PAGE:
Farewell, Fred. We Hardly Knew Ye. (And by "Knew Ye," I Mean "Ever Saw You Campaigning.")

UPDATE, 1.23.08:

Who could have seen it coming?

Other than, like, everyone.  

At 2:24 p.m. this afternoon, a message from "Friends of Fred Thompson" arrived in the inboxes of political reporters and operatives across the country.

And with that, reporters and operatives all across the country--including, I'm guessing, those on Thompson's payroll, who must have been sick of repeating that the boss's one-stop-a-day schedule represented "a lazy new kind of campaign"--breathed a sigh of relief. Finally, they thought. We can stop pretending this guy wants to be president.

Thompson's bid was so painfully and publicly half-assedthat his withdrawal is almost like an act of leadership. Yes, he was a charming, coherent conservative who showed well in debates and had gotten somewhat fired up in his final days. But from the start, no one ever really believed his heart was in winning the White House.

I like to think of him as the Peter Gibbons of presidential candidates. Gibbons, in case you're not a 21-to-34-year old Clinton-era cult comedy aficionado, was the protagonist of the 1999 Mike Judge workplace romp "Office Space" starring Ron Livingston as Gibbons and Jennifer Aniston as his obligatory love interest. Like Thompson, who said in 1998 that he didn't enjoy "spending 14- and 16-hour days voting on 'sense of the Senate' resolutions on irrelevant matters," Gibbons is a likable, laconic dude who somehow got stuck with monotonous gig that he obviously loathes. "Ever since I started working, every single day of my life has been worse than the day before it," he says. "So that means that every single day that you see me, that's on the worst day of my life." But everything changes when Gibbons suddenly stops worrying about pushing paper--and stops showing up at the office--inspiring friends and colleagues to shake off the shackles of their own workaday lives and rebel against the powers that be.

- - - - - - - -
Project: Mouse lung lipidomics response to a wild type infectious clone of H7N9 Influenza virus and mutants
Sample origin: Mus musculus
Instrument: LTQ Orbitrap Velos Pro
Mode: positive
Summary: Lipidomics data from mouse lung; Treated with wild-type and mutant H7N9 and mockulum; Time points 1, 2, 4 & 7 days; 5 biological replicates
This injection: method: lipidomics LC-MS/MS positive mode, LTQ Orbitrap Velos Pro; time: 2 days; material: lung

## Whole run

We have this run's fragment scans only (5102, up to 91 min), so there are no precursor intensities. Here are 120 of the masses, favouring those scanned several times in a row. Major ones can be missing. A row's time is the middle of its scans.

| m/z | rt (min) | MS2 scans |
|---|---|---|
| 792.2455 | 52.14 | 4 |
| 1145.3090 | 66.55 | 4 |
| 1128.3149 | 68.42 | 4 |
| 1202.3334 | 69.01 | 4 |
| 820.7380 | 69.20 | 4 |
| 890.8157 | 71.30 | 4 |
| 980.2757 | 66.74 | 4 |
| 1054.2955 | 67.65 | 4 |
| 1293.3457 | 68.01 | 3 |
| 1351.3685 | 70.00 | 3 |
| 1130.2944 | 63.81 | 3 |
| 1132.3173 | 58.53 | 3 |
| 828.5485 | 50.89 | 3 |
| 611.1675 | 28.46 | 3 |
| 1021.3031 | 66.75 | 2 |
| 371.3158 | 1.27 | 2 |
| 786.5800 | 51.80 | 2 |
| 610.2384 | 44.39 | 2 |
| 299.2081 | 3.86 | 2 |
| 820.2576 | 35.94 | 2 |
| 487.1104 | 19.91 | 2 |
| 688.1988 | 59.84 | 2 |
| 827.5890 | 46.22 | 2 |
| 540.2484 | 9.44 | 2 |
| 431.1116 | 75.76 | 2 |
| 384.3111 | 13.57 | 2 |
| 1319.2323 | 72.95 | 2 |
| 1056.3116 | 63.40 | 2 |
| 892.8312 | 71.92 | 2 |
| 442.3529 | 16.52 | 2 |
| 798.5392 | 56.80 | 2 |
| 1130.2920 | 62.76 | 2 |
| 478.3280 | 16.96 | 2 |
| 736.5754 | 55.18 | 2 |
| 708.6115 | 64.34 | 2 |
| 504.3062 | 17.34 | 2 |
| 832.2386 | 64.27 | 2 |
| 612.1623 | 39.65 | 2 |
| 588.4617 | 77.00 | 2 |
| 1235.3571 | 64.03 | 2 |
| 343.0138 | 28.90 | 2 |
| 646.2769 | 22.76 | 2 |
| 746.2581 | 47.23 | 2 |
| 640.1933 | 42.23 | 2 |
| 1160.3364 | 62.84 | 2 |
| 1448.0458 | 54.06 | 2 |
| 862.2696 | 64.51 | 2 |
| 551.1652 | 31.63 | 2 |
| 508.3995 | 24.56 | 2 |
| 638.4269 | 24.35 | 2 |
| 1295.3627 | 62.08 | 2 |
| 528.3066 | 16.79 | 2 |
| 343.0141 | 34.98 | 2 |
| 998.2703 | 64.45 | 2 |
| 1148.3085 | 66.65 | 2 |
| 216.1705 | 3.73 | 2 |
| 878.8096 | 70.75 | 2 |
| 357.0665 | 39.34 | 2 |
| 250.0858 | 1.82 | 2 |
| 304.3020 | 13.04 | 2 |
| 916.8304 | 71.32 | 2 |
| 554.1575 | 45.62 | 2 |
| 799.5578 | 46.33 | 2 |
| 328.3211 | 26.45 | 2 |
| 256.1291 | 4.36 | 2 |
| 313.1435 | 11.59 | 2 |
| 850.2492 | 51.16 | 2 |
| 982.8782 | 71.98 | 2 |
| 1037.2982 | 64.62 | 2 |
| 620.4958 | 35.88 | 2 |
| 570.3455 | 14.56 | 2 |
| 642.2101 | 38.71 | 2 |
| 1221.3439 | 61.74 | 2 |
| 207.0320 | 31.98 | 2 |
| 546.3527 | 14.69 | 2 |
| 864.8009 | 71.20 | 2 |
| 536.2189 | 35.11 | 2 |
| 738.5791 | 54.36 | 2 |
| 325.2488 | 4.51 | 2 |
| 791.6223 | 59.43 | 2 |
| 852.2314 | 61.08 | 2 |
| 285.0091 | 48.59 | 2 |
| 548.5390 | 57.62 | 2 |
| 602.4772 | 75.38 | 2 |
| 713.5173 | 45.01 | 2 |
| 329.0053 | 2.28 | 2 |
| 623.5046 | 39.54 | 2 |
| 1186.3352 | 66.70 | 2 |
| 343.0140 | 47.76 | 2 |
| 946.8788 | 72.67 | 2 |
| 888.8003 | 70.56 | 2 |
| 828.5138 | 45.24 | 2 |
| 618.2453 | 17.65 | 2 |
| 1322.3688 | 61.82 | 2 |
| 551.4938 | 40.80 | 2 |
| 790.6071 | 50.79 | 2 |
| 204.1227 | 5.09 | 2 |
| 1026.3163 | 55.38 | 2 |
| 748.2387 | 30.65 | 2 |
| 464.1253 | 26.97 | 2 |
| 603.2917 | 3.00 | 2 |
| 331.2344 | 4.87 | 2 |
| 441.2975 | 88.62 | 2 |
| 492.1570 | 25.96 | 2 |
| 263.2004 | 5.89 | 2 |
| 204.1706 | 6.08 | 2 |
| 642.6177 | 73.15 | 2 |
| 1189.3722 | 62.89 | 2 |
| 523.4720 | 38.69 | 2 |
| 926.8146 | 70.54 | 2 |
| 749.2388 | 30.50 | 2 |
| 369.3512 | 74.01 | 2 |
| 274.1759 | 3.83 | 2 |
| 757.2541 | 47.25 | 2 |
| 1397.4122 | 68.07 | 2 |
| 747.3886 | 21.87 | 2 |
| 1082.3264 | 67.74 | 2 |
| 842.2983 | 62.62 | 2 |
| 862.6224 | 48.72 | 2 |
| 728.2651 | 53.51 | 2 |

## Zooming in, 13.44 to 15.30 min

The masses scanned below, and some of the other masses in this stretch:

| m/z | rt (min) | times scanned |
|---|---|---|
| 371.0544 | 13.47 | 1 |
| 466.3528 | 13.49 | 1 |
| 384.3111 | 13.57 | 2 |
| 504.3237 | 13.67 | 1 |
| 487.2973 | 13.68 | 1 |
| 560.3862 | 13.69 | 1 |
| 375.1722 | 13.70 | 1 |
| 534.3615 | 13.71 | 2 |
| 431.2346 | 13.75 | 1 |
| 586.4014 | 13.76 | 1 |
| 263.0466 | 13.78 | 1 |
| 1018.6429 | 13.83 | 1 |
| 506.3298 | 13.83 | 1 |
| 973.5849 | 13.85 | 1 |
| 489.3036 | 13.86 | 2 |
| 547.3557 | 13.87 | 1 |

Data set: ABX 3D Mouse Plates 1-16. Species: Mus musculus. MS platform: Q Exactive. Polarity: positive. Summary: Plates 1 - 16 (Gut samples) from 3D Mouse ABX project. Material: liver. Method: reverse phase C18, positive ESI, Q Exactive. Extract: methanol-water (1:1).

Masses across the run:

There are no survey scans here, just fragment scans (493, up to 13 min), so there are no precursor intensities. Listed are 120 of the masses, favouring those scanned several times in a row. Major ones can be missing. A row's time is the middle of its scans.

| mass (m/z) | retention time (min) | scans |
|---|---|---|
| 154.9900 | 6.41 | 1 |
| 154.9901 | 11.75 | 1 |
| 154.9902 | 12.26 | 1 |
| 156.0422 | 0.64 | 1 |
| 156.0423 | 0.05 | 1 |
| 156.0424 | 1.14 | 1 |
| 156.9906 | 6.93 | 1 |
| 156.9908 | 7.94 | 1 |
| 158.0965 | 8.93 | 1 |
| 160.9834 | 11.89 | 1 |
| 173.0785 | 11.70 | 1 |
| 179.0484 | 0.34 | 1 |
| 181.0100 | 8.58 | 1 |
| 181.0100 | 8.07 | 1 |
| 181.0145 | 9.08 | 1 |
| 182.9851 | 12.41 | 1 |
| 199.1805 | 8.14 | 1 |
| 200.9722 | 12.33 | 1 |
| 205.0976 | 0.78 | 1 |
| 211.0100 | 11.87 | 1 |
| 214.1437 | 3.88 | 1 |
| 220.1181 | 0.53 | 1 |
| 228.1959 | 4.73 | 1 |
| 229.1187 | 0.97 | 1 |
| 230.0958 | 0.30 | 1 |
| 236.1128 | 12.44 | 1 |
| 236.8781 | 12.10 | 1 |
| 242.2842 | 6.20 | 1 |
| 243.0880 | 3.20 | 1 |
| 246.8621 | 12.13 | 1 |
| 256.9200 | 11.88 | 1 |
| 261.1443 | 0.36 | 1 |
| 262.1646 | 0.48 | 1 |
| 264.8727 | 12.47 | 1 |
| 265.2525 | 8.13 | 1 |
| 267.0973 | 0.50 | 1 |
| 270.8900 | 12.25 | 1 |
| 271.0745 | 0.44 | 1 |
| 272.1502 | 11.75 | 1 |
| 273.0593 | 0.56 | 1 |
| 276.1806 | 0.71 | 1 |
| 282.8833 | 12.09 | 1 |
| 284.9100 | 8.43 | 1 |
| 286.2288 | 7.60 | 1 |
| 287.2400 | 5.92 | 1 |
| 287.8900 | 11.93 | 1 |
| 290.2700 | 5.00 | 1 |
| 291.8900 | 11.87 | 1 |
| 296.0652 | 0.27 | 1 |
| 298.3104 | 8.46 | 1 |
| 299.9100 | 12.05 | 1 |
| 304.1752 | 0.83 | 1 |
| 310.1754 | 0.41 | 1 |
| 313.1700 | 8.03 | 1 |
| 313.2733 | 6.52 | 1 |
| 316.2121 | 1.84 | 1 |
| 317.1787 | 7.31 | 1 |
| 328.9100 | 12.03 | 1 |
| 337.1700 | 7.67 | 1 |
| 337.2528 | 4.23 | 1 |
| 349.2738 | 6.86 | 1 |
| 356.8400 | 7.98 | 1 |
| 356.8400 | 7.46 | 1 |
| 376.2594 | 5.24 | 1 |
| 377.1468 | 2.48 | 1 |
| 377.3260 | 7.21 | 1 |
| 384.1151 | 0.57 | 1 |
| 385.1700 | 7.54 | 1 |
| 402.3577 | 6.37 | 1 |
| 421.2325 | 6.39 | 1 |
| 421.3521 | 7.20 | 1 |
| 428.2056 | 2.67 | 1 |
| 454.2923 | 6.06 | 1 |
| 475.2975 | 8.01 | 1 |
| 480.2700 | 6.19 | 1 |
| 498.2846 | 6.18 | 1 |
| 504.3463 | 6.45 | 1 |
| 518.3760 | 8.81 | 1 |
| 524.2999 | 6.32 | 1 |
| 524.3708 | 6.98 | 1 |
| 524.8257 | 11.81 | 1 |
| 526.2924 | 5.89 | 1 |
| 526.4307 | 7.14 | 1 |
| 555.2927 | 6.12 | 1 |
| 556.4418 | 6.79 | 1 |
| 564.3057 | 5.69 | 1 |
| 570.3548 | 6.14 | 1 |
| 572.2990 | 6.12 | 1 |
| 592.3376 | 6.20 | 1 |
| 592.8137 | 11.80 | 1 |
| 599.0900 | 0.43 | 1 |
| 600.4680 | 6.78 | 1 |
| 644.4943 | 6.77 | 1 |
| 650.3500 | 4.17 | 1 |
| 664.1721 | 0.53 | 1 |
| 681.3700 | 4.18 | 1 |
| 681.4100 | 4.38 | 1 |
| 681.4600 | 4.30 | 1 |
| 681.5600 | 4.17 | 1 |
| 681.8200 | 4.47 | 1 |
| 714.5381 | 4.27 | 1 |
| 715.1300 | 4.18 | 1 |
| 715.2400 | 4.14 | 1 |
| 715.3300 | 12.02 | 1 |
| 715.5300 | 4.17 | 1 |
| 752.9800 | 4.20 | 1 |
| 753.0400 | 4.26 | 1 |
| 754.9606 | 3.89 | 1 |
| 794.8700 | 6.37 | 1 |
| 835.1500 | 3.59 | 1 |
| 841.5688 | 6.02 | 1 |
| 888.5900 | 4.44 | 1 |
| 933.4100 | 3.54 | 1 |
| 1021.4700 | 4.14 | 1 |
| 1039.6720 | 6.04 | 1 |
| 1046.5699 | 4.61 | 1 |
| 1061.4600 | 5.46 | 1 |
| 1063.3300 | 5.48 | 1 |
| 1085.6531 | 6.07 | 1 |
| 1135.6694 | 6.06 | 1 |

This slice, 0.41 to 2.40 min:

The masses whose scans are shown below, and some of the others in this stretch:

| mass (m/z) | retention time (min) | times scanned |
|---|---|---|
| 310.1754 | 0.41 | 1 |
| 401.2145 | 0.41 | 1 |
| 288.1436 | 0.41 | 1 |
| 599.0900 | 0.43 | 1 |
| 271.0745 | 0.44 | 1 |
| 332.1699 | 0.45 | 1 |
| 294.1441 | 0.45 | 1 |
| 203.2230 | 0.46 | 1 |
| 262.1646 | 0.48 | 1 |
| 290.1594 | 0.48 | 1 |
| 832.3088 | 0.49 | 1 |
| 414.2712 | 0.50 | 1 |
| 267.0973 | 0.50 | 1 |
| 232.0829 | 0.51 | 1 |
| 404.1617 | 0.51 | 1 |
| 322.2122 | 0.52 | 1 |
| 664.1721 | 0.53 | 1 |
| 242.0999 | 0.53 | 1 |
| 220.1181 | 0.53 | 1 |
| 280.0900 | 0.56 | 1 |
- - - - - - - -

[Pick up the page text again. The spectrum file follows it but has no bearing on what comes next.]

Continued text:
Sure, it's unlikely that a liberated Thompson will go on to deploy a computer virus to swindle money from a regional tech company. But that's no reason his story shouldn't shine like a beacon of hope for disgruntled, disinterested staple monkeys everywhere.  

Also, there's now a chance that the fourth next installment of the "Iron Eagle" series will finally get greenlighted.

So everybody wins.